Many factors can cause the development of RPE during perioperative periods. The duration and severity of lung collapse and speed of reexpansion are important (2). In this case, there was no lung compression by the mediastinal tumor before surgery, and the duration of the lung collapse was 90 minutes for one-lung ventilation. Other reports described an acute form of RPE associated with lung reexpansion after several hours (3,4). Matsumiya et al. (5) reported that a two-hour collapse of the lung during one-lung ventilation for mediastinal tumor removal could contribute to the formation of RPE. However, in their patient the tumor compressed the lung field more than 80 days before surgery. The pathogenesis of RPE is unknown, although several potential mechanisms have been suggested, including increased permeability of pulmonary capillaries, a decrease in perivascular pressure, application of a high negative pressure, decreased surfactant, or decreased lymph flow (1,6,7).
Because one-lung ventilation may change the partitioning of blood flow between the nondependent and dependent lungs (8), sympathectomy of the pulmonary vasculature by thoracic epidural anesthesia in our patient might have affected the sympathetic control of the pulmonary circulation; this might have been responsible for deleterious changes in pulmonary hemodynamics of the left lung. RPE occurs mainly because of the increased permeability of the collapsed lung when the lung is inflated (9). The timing was atypical for RPE in our patient. Although there is a report indicating that dyspnea and hypoxemia developed a few hours after reexpansion of a collapsed lung (10), without measuring the protein concentration of the edema fluid, we may not exclude what the other factors (such as pulmonary hemodynamic changes associated with the lung inflation) with oxygen would contribute in our patient. Because of bronchial asthma, medication of theophylline and procaterol could affect both the development and resolution of RPE. Because theophylline (which has surprisingly few data on pulmonary circulation), an adenosine-receptor antagonist, attenuates hypoxic-induced changes in pulmonary vascular resistance (11), it is possible that during one-lung ventilation the blood flow to the collapsed left lung might not be decreased, and thus might predispose the left lung to develop pulmonary edema when it is reexpanded with a high volume of oxygen. In addition, procaterol, a β-adrenergic agonist, might be useful as a treatment to hasten the resolution of alveolar edema (12), and thus the rapid recovery of arterial blood gas tension of oxygen in our patient could be have been caused by procaterol. These factors may have contributed to one atypical form of RPE observed in our patient.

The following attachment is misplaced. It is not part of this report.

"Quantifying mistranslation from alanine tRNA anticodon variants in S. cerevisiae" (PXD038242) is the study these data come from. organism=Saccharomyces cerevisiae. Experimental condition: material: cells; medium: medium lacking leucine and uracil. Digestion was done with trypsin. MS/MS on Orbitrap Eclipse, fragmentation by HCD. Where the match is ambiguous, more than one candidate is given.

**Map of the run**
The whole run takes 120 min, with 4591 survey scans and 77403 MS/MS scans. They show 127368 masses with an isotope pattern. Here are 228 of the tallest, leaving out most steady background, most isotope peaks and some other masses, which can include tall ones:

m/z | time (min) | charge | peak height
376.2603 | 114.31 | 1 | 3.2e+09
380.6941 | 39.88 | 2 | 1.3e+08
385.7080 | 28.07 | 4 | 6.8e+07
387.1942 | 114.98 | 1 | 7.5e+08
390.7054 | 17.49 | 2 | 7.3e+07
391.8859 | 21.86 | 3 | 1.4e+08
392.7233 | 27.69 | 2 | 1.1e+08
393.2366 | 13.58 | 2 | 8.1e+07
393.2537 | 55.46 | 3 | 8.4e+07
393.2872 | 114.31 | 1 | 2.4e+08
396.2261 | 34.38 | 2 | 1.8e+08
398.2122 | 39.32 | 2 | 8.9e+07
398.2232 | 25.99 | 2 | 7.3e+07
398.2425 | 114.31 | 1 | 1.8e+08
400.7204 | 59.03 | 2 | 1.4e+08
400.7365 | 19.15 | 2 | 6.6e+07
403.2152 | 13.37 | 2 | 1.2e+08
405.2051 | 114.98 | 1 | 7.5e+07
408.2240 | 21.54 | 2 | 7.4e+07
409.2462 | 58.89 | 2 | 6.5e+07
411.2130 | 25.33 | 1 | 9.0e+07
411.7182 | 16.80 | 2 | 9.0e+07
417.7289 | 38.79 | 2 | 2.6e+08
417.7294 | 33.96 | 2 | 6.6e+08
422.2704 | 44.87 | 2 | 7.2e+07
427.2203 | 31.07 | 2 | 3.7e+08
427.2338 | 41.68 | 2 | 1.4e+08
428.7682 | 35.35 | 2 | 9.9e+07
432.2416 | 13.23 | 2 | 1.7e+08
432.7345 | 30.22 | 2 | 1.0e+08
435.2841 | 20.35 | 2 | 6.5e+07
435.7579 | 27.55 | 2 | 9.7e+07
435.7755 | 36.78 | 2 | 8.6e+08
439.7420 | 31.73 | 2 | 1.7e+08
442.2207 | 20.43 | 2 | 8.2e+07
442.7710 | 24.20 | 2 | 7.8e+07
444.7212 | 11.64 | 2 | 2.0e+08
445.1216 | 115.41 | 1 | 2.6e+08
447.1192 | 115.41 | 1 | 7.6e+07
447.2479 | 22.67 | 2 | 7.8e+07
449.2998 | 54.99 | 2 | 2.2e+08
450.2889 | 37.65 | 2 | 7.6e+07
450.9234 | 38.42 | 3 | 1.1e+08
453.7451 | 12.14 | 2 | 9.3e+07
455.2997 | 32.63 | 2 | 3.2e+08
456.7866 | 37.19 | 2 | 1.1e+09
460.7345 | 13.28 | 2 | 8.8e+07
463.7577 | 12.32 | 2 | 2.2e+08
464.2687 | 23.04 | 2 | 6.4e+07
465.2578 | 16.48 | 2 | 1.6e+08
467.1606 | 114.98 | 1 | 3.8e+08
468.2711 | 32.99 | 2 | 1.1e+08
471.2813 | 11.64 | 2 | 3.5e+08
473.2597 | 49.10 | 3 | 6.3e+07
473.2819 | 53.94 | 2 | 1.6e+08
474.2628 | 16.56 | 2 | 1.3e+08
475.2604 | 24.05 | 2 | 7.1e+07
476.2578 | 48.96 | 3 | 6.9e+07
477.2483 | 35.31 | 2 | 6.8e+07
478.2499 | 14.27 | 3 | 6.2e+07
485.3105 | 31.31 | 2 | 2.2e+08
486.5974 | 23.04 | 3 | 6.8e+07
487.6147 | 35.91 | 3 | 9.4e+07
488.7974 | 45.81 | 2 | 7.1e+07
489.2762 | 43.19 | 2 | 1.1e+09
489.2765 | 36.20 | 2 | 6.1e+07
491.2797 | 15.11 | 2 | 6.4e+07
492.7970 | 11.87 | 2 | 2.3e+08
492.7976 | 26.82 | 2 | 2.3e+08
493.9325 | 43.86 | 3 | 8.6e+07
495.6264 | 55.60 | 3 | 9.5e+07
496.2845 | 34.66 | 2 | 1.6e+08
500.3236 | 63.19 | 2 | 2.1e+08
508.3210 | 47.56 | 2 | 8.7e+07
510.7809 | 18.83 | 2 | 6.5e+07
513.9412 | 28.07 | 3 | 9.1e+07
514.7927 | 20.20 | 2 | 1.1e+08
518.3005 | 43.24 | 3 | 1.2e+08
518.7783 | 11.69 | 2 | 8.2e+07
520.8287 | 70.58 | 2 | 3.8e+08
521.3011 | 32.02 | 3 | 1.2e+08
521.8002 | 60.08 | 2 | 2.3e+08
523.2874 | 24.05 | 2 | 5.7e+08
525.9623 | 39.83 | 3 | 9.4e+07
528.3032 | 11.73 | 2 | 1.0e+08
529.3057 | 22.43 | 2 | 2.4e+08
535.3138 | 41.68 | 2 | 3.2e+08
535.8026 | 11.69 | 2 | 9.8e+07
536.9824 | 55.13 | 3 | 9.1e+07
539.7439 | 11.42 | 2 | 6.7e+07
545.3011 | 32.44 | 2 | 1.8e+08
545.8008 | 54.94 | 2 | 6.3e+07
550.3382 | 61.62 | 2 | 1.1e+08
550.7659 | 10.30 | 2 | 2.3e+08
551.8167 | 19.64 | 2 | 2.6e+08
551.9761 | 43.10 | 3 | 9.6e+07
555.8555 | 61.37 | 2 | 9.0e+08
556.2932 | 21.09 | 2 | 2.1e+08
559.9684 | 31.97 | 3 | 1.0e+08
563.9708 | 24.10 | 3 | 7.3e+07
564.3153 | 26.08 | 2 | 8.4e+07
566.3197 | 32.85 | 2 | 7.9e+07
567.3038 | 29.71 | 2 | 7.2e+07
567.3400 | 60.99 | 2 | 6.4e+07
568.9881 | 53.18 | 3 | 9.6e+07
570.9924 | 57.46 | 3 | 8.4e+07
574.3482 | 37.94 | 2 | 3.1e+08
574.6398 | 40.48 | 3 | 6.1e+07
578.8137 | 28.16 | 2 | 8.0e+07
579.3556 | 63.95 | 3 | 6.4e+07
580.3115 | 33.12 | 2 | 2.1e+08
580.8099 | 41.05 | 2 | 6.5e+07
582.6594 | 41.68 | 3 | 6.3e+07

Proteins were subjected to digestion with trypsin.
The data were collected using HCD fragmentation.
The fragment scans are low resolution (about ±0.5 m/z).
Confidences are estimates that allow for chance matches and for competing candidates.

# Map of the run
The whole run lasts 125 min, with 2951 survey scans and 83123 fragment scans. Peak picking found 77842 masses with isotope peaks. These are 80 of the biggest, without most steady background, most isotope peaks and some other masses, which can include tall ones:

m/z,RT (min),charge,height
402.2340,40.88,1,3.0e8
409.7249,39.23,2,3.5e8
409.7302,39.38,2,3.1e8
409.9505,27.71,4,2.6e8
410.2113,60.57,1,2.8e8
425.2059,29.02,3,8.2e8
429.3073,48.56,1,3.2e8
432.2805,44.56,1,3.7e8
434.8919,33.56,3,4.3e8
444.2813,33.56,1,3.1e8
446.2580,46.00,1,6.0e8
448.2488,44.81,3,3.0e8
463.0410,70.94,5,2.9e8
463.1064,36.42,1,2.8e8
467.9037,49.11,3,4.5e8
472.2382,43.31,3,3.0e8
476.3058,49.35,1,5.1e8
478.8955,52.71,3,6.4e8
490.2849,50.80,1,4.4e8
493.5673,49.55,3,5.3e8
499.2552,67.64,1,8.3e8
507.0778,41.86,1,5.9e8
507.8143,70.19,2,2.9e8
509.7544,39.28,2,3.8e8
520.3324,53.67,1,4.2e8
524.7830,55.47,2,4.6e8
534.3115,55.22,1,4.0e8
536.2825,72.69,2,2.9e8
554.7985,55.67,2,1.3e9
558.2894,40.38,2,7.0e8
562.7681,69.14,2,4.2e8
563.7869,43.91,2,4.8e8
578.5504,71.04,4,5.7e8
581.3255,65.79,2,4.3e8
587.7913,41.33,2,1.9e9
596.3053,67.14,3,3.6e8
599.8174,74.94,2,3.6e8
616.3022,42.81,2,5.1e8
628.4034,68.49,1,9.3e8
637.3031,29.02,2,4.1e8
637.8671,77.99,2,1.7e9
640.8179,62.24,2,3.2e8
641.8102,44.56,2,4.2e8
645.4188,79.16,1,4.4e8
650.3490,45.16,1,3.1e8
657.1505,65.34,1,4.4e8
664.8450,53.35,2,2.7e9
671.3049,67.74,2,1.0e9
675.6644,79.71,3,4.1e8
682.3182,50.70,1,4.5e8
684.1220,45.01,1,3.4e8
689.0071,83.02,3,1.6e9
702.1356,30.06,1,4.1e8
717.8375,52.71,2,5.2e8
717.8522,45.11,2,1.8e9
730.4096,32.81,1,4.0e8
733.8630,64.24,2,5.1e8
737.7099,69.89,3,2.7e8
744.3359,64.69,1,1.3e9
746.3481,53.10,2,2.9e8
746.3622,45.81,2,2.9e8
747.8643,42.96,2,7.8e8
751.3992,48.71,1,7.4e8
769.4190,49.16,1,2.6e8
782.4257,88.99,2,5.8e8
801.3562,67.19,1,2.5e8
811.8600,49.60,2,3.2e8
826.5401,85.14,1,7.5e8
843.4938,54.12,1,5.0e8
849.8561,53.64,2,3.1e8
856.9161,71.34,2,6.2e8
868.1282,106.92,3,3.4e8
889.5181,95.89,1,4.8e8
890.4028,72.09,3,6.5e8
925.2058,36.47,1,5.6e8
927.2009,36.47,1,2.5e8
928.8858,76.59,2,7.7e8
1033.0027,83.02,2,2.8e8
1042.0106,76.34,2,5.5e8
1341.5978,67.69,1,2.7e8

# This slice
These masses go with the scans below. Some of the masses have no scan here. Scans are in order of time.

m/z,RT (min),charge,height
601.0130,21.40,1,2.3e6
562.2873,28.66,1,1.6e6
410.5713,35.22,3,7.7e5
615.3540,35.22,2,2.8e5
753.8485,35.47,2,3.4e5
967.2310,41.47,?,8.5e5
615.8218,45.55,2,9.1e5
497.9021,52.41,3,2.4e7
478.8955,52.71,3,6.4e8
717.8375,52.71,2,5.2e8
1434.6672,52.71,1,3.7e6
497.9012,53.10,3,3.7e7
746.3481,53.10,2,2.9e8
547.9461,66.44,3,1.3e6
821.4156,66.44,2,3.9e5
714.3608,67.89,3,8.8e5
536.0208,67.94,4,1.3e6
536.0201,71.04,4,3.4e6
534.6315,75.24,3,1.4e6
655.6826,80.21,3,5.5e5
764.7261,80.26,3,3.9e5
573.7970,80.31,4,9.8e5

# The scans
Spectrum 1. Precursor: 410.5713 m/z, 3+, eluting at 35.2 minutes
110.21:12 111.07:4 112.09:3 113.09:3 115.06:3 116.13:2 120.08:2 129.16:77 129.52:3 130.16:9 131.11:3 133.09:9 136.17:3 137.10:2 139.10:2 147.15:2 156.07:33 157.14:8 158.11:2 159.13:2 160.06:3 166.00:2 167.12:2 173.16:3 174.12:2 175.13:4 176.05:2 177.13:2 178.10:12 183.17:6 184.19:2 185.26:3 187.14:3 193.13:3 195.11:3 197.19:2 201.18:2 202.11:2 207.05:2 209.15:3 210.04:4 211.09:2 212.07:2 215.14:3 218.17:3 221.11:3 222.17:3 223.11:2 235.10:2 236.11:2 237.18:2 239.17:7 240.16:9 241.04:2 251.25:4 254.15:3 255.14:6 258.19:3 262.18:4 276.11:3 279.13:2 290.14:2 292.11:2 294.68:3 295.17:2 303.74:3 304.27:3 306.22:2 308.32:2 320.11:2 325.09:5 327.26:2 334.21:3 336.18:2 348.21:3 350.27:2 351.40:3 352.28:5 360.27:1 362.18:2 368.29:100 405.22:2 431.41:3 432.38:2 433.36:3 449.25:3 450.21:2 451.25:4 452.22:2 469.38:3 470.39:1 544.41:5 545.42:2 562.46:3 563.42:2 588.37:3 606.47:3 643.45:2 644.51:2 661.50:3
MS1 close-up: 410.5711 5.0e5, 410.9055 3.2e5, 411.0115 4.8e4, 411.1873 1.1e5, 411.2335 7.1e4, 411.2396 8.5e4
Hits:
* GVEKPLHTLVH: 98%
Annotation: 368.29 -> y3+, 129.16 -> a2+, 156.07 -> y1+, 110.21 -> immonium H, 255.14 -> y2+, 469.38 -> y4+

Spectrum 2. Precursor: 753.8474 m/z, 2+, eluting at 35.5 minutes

Endoscopic thoracotomy has become a very popular surgical procedure for lung and mediastinal surgery. This report suggests that pulmonary edema can develop after reexpansion of a collapsed lung for thoracoscopy that lasts 90 minutes.